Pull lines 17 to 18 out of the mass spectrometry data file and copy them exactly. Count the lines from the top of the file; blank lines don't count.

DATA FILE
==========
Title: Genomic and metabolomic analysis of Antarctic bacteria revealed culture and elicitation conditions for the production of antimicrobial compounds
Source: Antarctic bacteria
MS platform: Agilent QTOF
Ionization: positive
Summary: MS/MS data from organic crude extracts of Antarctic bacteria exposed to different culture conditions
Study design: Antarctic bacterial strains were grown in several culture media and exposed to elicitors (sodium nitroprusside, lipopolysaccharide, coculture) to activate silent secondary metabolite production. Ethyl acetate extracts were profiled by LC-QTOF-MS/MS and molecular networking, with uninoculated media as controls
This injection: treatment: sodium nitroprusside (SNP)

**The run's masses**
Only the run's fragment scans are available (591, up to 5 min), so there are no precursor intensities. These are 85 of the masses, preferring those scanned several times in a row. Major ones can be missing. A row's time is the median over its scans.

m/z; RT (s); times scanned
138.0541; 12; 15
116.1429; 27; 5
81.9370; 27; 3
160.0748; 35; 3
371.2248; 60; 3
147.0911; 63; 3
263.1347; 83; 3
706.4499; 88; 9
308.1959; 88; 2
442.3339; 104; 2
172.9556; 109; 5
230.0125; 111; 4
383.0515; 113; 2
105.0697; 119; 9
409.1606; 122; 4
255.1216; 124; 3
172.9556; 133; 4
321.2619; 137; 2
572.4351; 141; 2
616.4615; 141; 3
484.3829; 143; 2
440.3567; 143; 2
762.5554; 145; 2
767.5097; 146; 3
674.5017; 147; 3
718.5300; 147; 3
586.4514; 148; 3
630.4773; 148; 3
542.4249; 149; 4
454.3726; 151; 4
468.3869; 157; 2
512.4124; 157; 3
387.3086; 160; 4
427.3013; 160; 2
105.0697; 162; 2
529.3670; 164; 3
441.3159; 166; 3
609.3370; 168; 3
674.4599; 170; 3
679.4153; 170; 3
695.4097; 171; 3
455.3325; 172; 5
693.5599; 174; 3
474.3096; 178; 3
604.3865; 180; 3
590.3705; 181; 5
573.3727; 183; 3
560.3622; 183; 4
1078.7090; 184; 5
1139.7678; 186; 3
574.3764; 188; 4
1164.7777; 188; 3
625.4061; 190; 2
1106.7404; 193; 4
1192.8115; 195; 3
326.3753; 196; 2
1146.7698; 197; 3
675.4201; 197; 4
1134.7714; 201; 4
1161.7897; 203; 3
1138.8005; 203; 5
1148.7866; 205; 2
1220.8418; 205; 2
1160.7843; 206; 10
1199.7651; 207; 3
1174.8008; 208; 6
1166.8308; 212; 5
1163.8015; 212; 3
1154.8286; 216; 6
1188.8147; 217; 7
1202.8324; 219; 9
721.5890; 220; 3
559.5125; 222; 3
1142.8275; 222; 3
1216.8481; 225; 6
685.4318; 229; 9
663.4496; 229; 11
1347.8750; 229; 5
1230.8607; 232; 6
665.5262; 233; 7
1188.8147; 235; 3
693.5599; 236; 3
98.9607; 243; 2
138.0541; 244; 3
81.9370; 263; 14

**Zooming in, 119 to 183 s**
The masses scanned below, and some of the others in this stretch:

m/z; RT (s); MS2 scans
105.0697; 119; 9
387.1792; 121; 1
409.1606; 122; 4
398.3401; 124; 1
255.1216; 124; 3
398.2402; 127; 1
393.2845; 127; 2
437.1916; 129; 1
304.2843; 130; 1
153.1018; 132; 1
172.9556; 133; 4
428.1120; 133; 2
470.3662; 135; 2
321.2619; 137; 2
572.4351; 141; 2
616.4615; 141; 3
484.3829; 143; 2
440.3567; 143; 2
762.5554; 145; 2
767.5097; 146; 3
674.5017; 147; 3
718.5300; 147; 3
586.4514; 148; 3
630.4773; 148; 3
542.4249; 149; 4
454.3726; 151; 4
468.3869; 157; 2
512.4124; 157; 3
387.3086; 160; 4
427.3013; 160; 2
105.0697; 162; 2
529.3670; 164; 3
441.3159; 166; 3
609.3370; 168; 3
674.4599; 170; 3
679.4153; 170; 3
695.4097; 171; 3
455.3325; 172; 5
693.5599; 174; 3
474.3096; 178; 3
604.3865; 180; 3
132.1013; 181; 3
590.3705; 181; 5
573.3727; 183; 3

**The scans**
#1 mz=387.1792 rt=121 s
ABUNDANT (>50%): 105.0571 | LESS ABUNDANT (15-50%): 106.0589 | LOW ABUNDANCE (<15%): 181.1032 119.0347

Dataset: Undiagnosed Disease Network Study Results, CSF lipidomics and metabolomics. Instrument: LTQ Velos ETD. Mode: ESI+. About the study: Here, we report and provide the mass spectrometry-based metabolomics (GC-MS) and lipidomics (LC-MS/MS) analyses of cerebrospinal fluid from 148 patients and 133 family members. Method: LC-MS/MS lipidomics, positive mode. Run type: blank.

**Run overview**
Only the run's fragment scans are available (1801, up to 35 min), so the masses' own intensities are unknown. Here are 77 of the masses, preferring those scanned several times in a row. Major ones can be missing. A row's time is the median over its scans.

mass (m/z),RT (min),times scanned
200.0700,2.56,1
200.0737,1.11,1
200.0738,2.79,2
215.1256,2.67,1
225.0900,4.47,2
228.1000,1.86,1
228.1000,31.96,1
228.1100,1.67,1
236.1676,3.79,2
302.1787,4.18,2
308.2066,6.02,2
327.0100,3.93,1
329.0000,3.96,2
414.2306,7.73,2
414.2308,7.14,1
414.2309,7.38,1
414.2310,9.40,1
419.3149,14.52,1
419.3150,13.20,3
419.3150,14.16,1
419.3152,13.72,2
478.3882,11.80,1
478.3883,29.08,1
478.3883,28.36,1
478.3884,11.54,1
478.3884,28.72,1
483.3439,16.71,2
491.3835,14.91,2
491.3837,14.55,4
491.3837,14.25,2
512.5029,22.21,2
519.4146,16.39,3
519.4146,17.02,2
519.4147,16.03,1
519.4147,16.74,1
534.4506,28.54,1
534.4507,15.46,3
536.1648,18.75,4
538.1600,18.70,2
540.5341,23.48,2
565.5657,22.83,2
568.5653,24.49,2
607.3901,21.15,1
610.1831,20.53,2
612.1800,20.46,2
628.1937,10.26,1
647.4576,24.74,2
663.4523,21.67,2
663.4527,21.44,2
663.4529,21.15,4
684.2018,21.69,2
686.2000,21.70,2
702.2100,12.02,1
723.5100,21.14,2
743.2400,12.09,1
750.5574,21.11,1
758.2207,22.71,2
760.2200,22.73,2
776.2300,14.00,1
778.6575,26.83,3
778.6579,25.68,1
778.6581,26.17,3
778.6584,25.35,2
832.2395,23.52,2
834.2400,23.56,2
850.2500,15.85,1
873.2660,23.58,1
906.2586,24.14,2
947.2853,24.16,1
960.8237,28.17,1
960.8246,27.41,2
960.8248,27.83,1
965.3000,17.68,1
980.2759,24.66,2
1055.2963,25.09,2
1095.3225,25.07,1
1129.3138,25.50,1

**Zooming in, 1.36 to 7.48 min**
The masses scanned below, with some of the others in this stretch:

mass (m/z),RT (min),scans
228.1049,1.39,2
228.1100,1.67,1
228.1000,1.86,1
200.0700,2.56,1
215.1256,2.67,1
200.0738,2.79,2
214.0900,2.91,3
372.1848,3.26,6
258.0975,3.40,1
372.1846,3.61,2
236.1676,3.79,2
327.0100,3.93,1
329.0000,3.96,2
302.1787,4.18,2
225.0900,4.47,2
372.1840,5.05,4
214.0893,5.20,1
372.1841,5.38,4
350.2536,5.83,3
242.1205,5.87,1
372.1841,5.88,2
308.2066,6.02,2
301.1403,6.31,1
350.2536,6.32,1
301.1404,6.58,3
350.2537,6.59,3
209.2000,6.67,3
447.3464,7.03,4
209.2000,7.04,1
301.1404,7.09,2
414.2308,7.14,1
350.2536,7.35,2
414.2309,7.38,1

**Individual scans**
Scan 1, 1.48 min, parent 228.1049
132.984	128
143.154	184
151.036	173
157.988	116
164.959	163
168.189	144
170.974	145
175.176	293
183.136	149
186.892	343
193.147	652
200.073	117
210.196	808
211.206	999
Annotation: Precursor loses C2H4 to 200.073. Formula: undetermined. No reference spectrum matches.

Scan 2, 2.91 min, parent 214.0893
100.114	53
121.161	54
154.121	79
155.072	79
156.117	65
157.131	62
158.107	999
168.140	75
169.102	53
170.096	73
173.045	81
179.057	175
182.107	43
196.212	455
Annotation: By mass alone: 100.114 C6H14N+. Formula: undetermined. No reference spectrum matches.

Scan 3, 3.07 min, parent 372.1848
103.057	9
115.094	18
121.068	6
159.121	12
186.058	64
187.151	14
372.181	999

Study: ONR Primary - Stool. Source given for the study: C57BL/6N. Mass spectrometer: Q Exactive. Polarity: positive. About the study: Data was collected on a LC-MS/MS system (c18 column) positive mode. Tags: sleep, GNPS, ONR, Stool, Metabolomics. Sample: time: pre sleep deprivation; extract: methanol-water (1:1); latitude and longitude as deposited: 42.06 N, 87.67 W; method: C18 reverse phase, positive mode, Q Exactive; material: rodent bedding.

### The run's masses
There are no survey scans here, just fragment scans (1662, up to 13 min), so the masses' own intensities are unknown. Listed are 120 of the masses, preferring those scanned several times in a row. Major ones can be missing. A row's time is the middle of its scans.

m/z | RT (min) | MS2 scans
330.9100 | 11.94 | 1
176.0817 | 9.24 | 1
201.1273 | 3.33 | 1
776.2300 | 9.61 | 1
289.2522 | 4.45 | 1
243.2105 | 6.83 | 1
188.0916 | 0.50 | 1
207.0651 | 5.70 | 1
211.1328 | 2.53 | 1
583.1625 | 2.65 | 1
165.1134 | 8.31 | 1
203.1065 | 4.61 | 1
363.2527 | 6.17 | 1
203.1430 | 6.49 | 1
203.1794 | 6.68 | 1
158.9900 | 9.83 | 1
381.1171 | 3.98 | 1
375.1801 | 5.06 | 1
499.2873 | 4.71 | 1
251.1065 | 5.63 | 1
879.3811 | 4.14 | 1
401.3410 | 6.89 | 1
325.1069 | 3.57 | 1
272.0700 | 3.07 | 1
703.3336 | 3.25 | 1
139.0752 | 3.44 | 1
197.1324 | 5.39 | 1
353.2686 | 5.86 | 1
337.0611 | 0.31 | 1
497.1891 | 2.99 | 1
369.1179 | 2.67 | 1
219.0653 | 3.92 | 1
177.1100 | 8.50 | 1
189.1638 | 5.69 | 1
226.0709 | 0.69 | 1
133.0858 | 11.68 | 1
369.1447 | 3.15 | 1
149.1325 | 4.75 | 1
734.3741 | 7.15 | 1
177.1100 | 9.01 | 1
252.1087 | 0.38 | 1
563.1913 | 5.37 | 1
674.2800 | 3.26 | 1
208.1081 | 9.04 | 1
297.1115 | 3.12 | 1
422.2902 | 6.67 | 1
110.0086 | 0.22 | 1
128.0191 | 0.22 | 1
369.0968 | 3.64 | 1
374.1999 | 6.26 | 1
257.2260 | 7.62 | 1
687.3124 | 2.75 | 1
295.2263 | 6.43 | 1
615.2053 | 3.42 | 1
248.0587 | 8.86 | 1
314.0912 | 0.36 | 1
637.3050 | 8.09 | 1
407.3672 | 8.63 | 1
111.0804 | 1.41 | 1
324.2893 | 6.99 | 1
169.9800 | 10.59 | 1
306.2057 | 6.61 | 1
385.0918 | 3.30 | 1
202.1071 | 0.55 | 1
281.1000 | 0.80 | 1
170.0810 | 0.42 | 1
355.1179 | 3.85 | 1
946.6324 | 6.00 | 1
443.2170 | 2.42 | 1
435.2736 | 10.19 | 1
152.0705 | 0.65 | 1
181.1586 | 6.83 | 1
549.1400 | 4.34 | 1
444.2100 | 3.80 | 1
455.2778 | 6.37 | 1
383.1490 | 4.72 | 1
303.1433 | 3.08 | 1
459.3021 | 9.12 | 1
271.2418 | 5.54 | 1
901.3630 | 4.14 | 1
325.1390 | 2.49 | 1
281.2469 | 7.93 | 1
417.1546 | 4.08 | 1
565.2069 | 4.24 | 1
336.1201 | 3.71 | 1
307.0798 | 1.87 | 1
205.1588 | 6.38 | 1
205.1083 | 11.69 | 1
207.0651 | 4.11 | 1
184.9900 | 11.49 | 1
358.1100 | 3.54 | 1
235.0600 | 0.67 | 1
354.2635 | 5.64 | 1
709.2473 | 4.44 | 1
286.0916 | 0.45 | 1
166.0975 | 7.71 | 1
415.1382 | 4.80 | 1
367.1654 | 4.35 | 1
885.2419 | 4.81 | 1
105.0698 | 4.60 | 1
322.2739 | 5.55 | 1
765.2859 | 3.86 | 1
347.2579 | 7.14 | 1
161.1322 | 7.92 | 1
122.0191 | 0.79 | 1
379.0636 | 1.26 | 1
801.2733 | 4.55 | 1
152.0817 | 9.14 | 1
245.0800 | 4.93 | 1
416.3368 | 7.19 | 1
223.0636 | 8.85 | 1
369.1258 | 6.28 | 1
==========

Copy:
263.1347; 83; 3
706.4499; 88; 9